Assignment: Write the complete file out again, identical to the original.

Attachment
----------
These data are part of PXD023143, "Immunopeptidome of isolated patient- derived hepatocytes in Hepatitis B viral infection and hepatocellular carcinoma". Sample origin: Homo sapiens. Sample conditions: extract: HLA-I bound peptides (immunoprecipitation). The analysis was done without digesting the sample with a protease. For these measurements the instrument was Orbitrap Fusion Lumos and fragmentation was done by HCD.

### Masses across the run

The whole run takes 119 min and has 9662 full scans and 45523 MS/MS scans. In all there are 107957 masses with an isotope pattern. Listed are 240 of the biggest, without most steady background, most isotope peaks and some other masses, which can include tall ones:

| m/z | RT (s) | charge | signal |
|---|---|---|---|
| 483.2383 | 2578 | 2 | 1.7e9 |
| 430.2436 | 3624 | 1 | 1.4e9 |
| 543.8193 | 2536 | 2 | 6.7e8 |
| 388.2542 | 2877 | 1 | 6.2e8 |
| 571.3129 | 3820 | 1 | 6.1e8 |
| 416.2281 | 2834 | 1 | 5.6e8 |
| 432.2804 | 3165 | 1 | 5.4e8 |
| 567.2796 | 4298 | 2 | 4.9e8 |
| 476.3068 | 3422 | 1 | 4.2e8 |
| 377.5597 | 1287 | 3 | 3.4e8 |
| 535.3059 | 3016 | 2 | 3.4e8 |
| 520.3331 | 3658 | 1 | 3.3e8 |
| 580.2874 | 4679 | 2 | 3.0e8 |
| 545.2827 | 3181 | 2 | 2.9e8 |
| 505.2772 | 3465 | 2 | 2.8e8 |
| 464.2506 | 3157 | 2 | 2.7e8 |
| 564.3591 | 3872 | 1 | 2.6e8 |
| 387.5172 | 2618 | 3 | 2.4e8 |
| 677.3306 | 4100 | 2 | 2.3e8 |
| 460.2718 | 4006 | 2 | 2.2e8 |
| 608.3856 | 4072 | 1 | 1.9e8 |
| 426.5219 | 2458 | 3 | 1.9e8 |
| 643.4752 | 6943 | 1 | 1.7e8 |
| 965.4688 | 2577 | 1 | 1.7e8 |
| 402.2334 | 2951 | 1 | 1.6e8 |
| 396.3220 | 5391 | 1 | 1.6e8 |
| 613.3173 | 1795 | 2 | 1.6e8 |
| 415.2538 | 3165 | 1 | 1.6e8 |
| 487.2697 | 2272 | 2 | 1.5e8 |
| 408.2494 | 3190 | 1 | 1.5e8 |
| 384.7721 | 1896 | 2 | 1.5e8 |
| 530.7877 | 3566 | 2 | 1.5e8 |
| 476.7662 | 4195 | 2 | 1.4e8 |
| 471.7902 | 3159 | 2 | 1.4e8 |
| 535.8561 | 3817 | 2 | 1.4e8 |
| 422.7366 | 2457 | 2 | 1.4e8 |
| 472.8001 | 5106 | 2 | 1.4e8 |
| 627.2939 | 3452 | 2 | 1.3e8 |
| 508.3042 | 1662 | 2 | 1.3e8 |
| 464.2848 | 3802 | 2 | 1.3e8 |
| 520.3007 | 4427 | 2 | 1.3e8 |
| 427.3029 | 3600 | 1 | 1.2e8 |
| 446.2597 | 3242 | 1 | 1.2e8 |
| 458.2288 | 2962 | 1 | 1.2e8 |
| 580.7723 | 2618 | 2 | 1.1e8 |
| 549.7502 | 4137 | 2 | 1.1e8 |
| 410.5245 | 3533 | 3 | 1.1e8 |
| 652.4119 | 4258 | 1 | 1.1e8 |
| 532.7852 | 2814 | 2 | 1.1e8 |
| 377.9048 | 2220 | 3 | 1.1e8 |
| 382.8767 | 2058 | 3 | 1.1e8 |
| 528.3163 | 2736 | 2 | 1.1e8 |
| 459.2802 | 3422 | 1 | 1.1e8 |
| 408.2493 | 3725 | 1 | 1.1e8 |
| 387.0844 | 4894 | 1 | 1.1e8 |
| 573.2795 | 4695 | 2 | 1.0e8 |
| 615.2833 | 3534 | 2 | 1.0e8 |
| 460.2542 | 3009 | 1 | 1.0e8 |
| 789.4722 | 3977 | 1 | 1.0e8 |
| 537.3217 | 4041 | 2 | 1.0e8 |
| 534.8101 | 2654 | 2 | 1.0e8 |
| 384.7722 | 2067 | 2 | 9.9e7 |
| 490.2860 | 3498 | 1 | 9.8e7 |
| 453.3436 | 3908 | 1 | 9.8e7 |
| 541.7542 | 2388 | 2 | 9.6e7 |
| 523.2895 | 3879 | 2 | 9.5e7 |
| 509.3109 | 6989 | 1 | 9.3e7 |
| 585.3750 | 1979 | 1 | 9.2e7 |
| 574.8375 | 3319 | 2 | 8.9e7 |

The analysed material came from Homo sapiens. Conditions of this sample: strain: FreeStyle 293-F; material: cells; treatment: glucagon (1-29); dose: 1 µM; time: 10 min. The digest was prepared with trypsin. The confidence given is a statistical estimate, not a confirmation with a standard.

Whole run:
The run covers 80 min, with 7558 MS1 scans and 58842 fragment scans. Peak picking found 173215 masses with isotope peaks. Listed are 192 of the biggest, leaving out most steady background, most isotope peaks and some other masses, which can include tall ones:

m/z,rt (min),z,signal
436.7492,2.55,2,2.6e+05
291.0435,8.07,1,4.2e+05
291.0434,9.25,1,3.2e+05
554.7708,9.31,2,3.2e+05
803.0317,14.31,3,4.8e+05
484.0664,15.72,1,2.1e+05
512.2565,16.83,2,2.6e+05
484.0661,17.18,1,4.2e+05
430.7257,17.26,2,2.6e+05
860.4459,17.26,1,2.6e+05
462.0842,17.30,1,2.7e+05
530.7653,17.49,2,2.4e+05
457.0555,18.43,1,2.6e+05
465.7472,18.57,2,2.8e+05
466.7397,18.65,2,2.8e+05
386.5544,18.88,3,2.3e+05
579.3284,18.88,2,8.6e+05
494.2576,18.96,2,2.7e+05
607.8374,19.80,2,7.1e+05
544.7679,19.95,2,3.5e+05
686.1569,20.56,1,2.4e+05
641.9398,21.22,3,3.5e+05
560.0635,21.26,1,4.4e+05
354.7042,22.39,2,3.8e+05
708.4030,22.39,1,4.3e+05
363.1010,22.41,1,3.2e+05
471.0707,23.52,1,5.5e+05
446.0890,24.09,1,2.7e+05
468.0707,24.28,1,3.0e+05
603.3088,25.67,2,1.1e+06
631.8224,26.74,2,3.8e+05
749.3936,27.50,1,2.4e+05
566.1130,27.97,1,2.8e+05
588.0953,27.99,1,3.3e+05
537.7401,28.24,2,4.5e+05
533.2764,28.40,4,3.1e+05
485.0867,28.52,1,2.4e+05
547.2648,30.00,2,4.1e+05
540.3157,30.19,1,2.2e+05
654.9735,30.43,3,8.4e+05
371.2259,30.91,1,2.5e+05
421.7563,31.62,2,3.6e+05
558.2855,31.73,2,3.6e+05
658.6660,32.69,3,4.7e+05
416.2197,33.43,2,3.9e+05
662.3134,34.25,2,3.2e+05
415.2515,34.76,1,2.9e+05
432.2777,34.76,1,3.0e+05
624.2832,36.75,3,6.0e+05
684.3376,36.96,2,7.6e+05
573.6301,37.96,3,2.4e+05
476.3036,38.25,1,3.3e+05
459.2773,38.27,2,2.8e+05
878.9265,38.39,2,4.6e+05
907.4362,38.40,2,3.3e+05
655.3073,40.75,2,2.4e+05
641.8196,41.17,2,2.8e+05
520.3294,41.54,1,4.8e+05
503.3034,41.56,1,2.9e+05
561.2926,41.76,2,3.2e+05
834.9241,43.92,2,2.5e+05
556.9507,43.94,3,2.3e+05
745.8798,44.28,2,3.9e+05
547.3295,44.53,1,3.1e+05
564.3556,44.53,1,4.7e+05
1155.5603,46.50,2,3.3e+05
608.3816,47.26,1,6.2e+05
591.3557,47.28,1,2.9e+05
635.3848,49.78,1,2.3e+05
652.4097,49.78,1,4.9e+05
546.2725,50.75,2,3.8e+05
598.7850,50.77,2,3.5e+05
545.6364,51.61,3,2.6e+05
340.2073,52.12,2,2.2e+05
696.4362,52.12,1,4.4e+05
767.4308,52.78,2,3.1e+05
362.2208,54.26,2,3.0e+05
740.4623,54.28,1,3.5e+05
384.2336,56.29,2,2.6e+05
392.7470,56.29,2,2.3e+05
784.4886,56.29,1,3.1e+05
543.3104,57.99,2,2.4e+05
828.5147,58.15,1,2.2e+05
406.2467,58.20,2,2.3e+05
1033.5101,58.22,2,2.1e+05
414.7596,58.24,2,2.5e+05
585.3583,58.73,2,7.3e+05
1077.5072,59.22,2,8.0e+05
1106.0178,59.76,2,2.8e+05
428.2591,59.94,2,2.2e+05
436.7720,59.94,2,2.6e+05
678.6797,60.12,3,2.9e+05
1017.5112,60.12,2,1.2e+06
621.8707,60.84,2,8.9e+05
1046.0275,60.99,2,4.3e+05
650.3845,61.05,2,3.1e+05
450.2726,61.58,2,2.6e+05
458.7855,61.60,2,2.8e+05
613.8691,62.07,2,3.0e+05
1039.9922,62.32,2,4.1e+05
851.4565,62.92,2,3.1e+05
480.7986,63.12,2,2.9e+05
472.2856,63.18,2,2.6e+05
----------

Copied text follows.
These data are part of PXD023143, "Immunopeptidome of isolated patient- derived hepatocytes in Hepatitis B viral infection and hepatocellular carcinoma". Sample origin: Homo sapiens. Sample conditions: extract: HLA-I bound peptides (immunoprecipitation). The analysis was done without digesting the sample with a protease. For these measurements the instrument was Orbitrap Fusion Lumos and fragmentation was done by HCD.

### Masses across the run

The whole run takes 119 min and has 9662 full scans and 45523 MS/MS scans. In all there are 107957 masses with an isotope pattern. Listed are 240 of the biggest, without most steady background, most isotope peaks and some other masses, which can include tall ones:

| m/z | RT (s) | charge | signal |
|---|---|---|---|
| 483.2383 | 2578 | 2 | 1.7e9 |
| 430.2436 | 3624 | 1 | 1.4e9 |
| 543.8193 | 2536 | 2 | 6.7e8 |
| 388.2542 | 2877 | 1 | 6.2e8 |
| 571.3129 | 3820 | 1 | 6.1e8 |
| 416.2281 | 2834 | 1 | 5.6e8 |
| 432.2804 | 3165 | 1 | 5.4e8 |
| 567.2796 | 4298 | 2 | 4.9e8 |
| 476.3068 | 3422 | 1 | 4.2e8 |
| 377.5597 | 1287 | 3 | 3.4e8 |
| 535.3059 | 3016 | 2 | 3.4e8 |
| 520.3331 | 3658 | 1 | 3.3e8 |
| 580.2874 | 4679 | 2 | 3.0e8 |
| 545.2827 | 3181 | 2 | 2.9e8 |
| 505.2772 | 3465 | 2 | 2.8e8 |
| 464.2506 | 3157 | 2 | 2.7e8 |
| 564.3591 | 3872 | 1 | 2.6e8 |
| 387.5172 | 2618 | 3 | 2.4e8 |
| 677.3306 | 4100 | 2 | 2.3e8 |
| 460.2718 | 4006 | 2 | 2.2e8 |
| 608.3856 | 4072 | 1 | 1.9e8 |
| 426.5219 | 2458 | 3 | 1.9e8 |
| 643.4752 | 6943 | 1 | 1.7e8 |
| 965.4688 | 2577 | 1 | 1.7e8 |
| 402.2334 | 2951 | 1 | 1.6e8 |
| 396.3220 | 5391 | 1 | 1.6e8 |
| 613.3173 | 1795 | 2 | 1.6e8 |
| 415.2538 | 3165 | 1 | 1.6e8 |
| 487.2697 | 2272 | 2 | 1.5e8 |
| 408.2494 | 3190 | 1 | 1.5e8 |
| 384.7721 | 1896 | 2 | 1.5e8 |
| 530.7877 | 3566 | 2 | 1.5e8 |
| 476.7662 | 4195 | 2 | 1.4e8 |
| 471.7902 | 3159 | 2 | 1.4e8 |
| 535.8561 | 3817 | 2 | 1.4e8 |
| 422.7366 | 2457 | 2 | 1.4e8 |
| 472.8001 | 5106 | 2 | 1.4e8 |
| 627.2939 | 3452 | 2 | 1.3e8 |
| 508.3042 | 1662 | 2 | 1.3e8 |
| 464.2848 | 3802 | 2 | 1.3e8 |
| 520.3007 | 4427 | 2 | 1.3e8 |
| 427.3029 | 3600 | 1 | 1.2e8 |
| 446.2597 | 3242 | 1 | 1.2e8 |
| 458.2288 | 2962 | 1 | 1.2e8 |
| 580.7723 | 2618 | 2 | 1.1e8 |
| 549.7502 | 4137 | 2 | 1.1e8 |
| 410.5245 | 3533 | 3 | 1.1e8 |
| 652.4119 | 4258 | 1 | 1.1e8 |
| 532.7852 | 2814 | 2 | 1.1e8 |
| 377.9048 | 2220 | 3 | 1.1e8 |
| 382.8767 | 2058 | 3 | 1.1e8 |
| 528.3163 | 2736 | 2 | 1.1e8 |
| 459.2802 | 3422 | 1 | 1.1e8 |
| 408.2493 | 3725 | 1 | 1.1e8 |
| 387.0844 | 4894 | 1 | 1.1e8 |
| 573.2795 | 4695 | 2 | 1.0e8 |
| 615.2833 | 3534 | 2 | 1.0e8 |
| 460.2542 | 3009 | 1 | 1.0e8 |
| 789.4722 | 3977 | 1 | 1.0e8 |
| 537.3217 | 4041 | 2 | 1.0e8 |
| 534.8101 | 2654 | 2 | 1.0e8 |
| 384.7722 | 2067 | 2 | 9.9e7 |
| 490.2860 | 3498 | 1 | 9.8e7 |
| 453.3436 | 3908 | 1 | 9.8e7 |
| 541.7542 | 2388 | 2 | 9.6e7 |
| 523.2895 | 3879 | 2 | 9.5e7 |
| 509.3109 | 6989 | 1 | 9.3e7 |
| 585.3750 | 1979 | 1 | 9.2e7 |
| 574.8375 | 3319 | 2 | 8.9e7 |

The analysed material came from Homo sapiens. Conditions of this sample: strain: FreeStyle 293-F; material: cells; treatment: glucagon (1-29); dose: 1 µM; time: 10 min. The digest was prepared with trypsin. The confidence given is a statistical estimate, not a confirmation with a standard.

Whole run:
The run covers 80 min, with 7558 MS1 scans and 58842 fragment scans. Peak picking found 173215 masses with isotope peaks. Listed are 192 of the biggest, leaving out most steady background, most isotope peaks and some other masses, which can include tall ones:

m/z,rt (min),z,signal
436.7492,2.55,2,2.6e+05
291.0435,8.07,1,4.2e+05
291.0434,9.25,1,3.2e+05
554.7708,9.31,2,3.2e+05
803.0317,14.31,3,4.8e+05
484.0664,15.72,1,2.1e+05
512.2565,16.83,2,2.6e+05
484.0661,17.18,1,4.2e+05
430.7257,17.26,2,2.6e+05
860.4459,17.26,1,2.6e+05
462.0842,17.30,1,2.7e+05
530.7653,17.49,2,2.4e+05
457.0555,18.43,1,2.6e+05
465.7472,18.57,2,2.8e+05
466.7397,18.65,2,2.8e+05
386.5544,18.88,3,2.3e+05
579.3284,18.88,2,8.6e+05
494.2576,18.96,2,2.7e+05
607.8374,19.80,2,7.1e+05
544.7679,19.95,2,3.5e+05
686.1569,20.56,1,2.4e+05
641.9398,21.22,3,3.5e+05
560.0635,21.26,1,4.4e+05
354.7042,22.39,2,3.8e+05
708.4030,22.39,1,4.3e+05
363.1010,22.41,1,3.2e+05
471.0707,23.52,1,5.5e+05
446.0890,24.09,1,2.7e+05
468.0707,24.28,1,3.0e+05
603.3088,25.67,2,1.1e+06
631.8224,26.74,2,3.8e+05
749.3936,27.50,1,2.4e+05
566.1130,27.97,1,2.8e+05
588.0953,27.99,1,3.3e+05
537.7401,28.24,2,4.5e+05
533.2764,28.40,4,3.1e+05
485.0867,28.52,1,2.4e+05
547.2648,30.00,2,4.1e+05
540.3157,30.19,1,2.2e+05
654.9735,30.43,3,8.4e+05
371.2259,30.91,1,2.5e+05
421.7563,31.62,2,3.6e+05
558.2855,31.73,2,3.6e+05
658.6660,32.69,3,4.7e+05
416.2197,33.43,2,3.9e+05
662.3134,34.25,2,3.2e+05
415.2515,34.76,1,2.9e+05
432.2777,34.76,1,3.0e+05
624.2832,36.75,3,6.0e+05
684.3376,36.96,2,7.6e+05
573.6301,37.96,3,2.4e+05
476.3036,38.25,1,3.3e+05
459.2773,38.27,2,2.8e+05
878.9265,38.39,2,4.6e+05
907.4362,38.40,2,3.3e+05
655.3073,40.75,2,2.4e+05
641.8196,41.17,2,2.8e+05
520.3294,41.54,1,4.8e+05
503.3034,41.56,1,2.9e+05
561.2926,41.76,2,3.2e+05
834.9241,43.92,2,2.5e+05
556.9507,43.94,3,2.3e+05
745.8798,44.28,2,3.9e+05
547.3295,44.53,1,3.1e+05
564.3556,44.53,1,4.7e+05
1155.5603,46.50,2,3.3e+05
608.3816,47.26,1,6.2e+05
591.3557,47.28,1,2.9e+05
635.3848,49.78,1,2.3e+05
652.4097,49.78,1,4.9e+05
546.2725,50.75,2,3.8e+05
598.7850,50.77,2,3.5e+05
545.6364,51.61,3,2.6e+05
340.2073,52.12,2,2.2e+05
696.4362,52.12,1,4.4e+05
767.4308,52.78,2,3.1e+05
362.2208,54.26,2,3.0e+05
740.4623,54.28,1,3.5e+05
384.2336,56.29,2,2.6e+05
392.7470,56.29,2,2.3e+05
784.4886,56.29,1,3.1e+05
543.3104,57.99,2,2.4e+05
828.5147,58.15,1,2.2e+05
406.2467,58.20,2,2.3e+05
1033.5101,58.22,2,2.1e+05
414.7596,58.24,2,2.5e+05
585.3583,58.73,2,7.3e+05
1077.5072,59.22,2,8.0e+05
1106.0178,59.76,2,2.8e+05
428.2591,59.94,2,2.2e+05
436.7720,59.94,2,2.6e+05
678.6797,60.12,3,2.9e+05
1017.5112,60.12,2,1.2e+06
621.8707,60.84,2,8.9e+05
1046.0275,60.99,2,4.3e+05
650.3845,61.05,2,3.1e+05
450.2726,61.58,2,2.6e+05
458.7855,61.60,2,2.8e+05
613.8691,62.07,2,3.0e+05
1039.9922,62.32,2,4.1e+05
851.4565,62.92,2,3.1e+05
480.7986,63.12,2,2.9e+05
472.2856,63.18,2,2.6e+05